SURVEYING AGAIN - 18 June 2015

One year ago I wrote about bird surveys. I explained then how I take part in the BTO (British Trust for Ornithology) Waterways Breeding Bird Survey, recording the birds I see and hear on 2 spring visits along a stretch of my local river. I wrote about the procedure I need to follow, the time it usually takes me and the numbers of species I tend to see. Last year my visits took place on 2 May and 13 June, I recorded 48 species across the two dates and I added a new bird - Tree Sparrow to make my 69th species to my cumulative total.

The Waterbirds Breeding Survey is annual and 2015 marks my 13th consecutive year of taking part. My 'early' visit took place on 1 May. Although I recorded only 32 species that morning, I was happy with my sightings as these included 2 new birds for the survey. Both Stock Dove and Gadwall are species that I am seeing more often locally, and their entries onto the list might reflect a welcome increase in their local populations. Yet the best was still to come. This year I undertook my 'late' visit on 18 June and once again I added a new bird. Not just any new bird, but the avian equivalent of a holy grail which I have expected in vain over the years of surveying to see. For I know the bird is out there and I see it occasionally on my walks along this river, but never during my survey visits. Never that is until now. I had just started my 5th and final half kilometre when I heard a high pitched call, looked up and saw a flash of azure blue. KINGFISHER!!! My 72nd survey species and great to see at long, long last.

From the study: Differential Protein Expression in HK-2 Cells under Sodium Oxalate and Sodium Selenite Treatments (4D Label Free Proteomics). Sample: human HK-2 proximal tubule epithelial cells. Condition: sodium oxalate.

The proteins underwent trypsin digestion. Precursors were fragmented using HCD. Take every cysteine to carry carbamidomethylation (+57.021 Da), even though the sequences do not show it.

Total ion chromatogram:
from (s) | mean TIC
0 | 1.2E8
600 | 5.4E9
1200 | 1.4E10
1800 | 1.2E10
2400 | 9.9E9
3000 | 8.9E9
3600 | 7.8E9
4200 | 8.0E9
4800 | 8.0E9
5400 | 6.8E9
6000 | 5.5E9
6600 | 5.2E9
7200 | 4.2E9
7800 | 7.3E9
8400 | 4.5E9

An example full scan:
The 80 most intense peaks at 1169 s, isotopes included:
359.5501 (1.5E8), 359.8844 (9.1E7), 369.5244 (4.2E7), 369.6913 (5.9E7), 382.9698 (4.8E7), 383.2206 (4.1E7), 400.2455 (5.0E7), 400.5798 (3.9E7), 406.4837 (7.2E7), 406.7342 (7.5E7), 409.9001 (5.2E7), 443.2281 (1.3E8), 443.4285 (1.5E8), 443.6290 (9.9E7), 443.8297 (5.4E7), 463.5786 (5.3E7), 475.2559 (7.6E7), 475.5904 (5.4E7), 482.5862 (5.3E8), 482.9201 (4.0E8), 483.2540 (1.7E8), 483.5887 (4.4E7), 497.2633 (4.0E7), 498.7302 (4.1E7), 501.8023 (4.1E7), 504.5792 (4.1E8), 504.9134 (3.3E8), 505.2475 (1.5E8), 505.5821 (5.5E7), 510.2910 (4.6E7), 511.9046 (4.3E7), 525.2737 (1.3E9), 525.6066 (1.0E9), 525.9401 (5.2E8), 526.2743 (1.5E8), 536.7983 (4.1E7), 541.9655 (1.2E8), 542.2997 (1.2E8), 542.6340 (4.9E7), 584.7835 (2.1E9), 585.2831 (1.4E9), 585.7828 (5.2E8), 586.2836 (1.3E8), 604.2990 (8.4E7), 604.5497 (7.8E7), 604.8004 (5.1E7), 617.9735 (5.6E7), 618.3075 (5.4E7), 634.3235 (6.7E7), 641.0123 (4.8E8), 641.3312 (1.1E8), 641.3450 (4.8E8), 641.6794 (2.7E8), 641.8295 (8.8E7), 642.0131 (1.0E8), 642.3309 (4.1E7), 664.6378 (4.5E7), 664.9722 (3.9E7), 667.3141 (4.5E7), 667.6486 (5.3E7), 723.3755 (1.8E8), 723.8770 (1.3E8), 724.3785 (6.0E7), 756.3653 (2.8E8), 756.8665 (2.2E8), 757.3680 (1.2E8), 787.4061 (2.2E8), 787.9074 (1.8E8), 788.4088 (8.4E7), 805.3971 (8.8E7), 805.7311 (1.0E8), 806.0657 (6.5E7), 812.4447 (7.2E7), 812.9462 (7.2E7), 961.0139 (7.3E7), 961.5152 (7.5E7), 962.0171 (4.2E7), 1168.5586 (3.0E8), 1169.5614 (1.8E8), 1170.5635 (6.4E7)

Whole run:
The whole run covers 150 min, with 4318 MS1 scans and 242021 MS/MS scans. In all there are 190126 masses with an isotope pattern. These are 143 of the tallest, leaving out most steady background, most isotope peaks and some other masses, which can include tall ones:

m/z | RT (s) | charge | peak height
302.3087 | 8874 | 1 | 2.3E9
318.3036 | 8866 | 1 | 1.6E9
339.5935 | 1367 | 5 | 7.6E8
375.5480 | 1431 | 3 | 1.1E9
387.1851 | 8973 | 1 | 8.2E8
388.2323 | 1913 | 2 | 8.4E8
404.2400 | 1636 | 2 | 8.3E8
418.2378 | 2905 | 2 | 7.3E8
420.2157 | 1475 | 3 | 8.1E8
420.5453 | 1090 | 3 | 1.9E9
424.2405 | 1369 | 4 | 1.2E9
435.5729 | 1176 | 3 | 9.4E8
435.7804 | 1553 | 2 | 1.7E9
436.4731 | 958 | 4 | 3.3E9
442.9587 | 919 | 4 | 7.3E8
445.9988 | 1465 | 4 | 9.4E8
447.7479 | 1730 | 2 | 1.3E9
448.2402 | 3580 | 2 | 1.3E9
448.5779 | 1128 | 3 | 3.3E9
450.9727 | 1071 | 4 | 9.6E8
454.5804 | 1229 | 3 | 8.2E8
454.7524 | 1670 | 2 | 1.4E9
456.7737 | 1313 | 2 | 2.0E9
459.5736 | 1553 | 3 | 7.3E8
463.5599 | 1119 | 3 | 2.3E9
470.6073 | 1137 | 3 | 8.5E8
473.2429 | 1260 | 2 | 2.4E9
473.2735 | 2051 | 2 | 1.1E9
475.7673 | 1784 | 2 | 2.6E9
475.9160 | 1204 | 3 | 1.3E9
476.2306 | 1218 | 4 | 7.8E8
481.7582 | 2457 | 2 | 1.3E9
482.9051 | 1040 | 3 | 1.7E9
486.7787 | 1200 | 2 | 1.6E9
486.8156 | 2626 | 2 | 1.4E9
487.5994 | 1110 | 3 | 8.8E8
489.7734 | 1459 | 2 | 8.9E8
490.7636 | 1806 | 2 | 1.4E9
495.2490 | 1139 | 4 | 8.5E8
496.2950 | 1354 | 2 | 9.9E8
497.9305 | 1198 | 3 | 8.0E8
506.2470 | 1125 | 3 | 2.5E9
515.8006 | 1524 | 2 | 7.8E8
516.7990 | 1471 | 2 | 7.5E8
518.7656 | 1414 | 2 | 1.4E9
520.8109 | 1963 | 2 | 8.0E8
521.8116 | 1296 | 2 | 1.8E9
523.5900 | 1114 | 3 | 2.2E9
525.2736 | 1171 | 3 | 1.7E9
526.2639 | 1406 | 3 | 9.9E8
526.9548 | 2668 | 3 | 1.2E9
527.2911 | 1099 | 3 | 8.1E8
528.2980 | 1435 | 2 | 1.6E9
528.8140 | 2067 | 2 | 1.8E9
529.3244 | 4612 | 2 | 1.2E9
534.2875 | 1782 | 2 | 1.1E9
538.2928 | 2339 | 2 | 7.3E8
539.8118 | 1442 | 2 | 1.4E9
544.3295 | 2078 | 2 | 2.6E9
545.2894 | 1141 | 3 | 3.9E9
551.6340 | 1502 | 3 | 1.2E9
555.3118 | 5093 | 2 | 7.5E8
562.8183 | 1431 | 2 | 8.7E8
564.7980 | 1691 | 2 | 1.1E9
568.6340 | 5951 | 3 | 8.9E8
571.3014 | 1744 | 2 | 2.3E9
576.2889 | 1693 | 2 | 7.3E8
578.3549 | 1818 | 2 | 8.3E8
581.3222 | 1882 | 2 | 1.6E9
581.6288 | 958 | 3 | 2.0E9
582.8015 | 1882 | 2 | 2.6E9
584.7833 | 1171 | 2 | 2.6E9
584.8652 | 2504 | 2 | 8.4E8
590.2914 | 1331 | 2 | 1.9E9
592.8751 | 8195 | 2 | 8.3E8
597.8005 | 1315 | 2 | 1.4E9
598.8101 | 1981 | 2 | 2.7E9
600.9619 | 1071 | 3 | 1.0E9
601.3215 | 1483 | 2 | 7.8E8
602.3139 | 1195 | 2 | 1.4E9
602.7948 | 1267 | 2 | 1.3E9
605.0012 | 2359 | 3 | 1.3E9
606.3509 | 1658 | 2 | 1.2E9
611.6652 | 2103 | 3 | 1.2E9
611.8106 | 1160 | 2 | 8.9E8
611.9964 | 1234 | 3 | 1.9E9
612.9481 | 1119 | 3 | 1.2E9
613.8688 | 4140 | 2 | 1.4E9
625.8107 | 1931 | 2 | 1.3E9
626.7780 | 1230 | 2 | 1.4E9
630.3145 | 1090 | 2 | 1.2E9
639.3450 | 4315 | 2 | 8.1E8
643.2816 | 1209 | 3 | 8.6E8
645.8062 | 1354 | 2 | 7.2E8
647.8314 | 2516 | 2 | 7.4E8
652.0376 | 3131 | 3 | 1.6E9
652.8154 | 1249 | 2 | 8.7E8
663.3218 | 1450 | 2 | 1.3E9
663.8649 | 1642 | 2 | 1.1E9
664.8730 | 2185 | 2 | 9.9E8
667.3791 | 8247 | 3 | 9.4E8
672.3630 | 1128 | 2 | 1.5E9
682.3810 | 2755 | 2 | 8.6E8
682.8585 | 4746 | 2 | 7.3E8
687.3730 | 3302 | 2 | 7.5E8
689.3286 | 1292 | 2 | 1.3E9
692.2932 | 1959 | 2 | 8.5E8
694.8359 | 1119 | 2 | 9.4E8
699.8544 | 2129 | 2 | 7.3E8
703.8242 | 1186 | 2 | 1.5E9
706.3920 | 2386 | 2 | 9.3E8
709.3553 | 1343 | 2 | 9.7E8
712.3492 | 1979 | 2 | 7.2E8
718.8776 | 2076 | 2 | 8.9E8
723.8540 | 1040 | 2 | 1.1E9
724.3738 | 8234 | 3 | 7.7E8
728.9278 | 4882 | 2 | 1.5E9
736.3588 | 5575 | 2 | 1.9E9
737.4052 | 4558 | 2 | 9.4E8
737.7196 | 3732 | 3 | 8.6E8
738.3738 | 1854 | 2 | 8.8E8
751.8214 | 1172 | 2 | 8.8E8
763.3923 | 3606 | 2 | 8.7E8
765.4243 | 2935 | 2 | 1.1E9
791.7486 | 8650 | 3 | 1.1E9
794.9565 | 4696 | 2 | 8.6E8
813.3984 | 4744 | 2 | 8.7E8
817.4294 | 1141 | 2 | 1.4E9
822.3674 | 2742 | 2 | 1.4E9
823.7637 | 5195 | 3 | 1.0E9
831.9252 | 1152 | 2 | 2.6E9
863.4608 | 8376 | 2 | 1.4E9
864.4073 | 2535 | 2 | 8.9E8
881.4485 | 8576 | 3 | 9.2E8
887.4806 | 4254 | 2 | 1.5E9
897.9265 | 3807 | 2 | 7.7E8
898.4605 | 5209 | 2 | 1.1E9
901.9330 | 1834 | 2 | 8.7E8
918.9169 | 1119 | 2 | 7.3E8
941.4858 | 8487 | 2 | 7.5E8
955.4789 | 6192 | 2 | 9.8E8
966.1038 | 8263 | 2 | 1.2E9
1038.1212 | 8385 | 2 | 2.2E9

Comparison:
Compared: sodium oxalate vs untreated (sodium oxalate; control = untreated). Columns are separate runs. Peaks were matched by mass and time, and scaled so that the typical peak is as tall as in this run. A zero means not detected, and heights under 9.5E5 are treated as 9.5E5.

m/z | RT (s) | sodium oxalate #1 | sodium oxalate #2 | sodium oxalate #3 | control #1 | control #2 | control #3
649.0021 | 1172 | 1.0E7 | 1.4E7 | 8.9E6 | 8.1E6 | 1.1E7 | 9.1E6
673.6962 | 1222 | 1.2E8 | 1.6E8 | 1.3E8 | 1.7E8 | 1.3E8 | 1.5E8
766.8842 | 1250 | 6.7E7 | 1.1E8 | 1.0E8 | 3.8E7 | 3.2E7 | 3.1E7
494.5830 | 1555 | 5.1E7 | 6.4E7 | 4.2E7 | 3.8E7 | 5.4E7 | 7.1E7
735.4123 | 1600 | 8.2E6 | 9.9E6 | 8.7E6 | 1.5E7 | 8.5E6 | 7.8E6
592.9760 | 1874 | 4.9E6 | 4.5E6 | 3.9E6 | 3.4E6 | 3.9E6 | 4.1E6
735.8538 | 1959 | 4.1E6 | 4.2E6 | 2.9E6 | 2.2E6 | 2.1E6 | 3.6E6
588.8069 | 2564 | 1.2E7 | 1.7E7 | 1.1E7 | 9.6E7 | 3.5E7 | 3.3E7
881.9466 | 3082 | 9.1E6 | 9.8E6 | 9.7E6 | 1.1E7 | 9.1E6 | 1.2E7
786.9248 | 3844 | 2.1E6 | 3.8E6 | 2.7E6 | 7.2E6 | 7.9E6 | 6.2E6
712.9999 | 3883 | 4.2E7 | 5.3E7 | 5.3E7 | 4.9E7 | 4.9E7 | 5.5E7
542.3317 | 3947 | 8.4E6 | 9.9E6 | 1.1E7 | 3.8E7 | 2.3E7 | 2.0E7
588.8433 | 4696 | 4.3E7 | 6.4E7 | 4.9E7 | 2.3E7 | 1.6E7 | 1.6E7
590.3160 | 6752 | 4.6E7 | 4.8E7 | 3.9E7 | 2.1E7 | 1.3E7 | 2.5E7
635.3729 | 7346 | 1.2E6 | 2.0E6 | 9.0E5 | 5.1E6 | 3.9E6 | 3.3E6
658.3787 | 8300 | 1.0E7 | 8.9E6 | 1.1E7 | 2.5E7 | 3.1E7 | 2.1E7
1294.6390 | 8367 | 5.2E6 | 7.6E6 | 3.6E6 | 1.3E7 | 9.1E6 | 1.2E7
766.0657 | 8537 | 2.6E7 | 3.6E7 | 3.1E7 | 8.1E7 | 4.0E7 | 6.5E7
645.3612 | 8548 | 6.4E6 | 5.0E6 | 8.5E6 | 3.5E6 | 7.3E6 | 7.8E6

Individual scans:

Mark Winter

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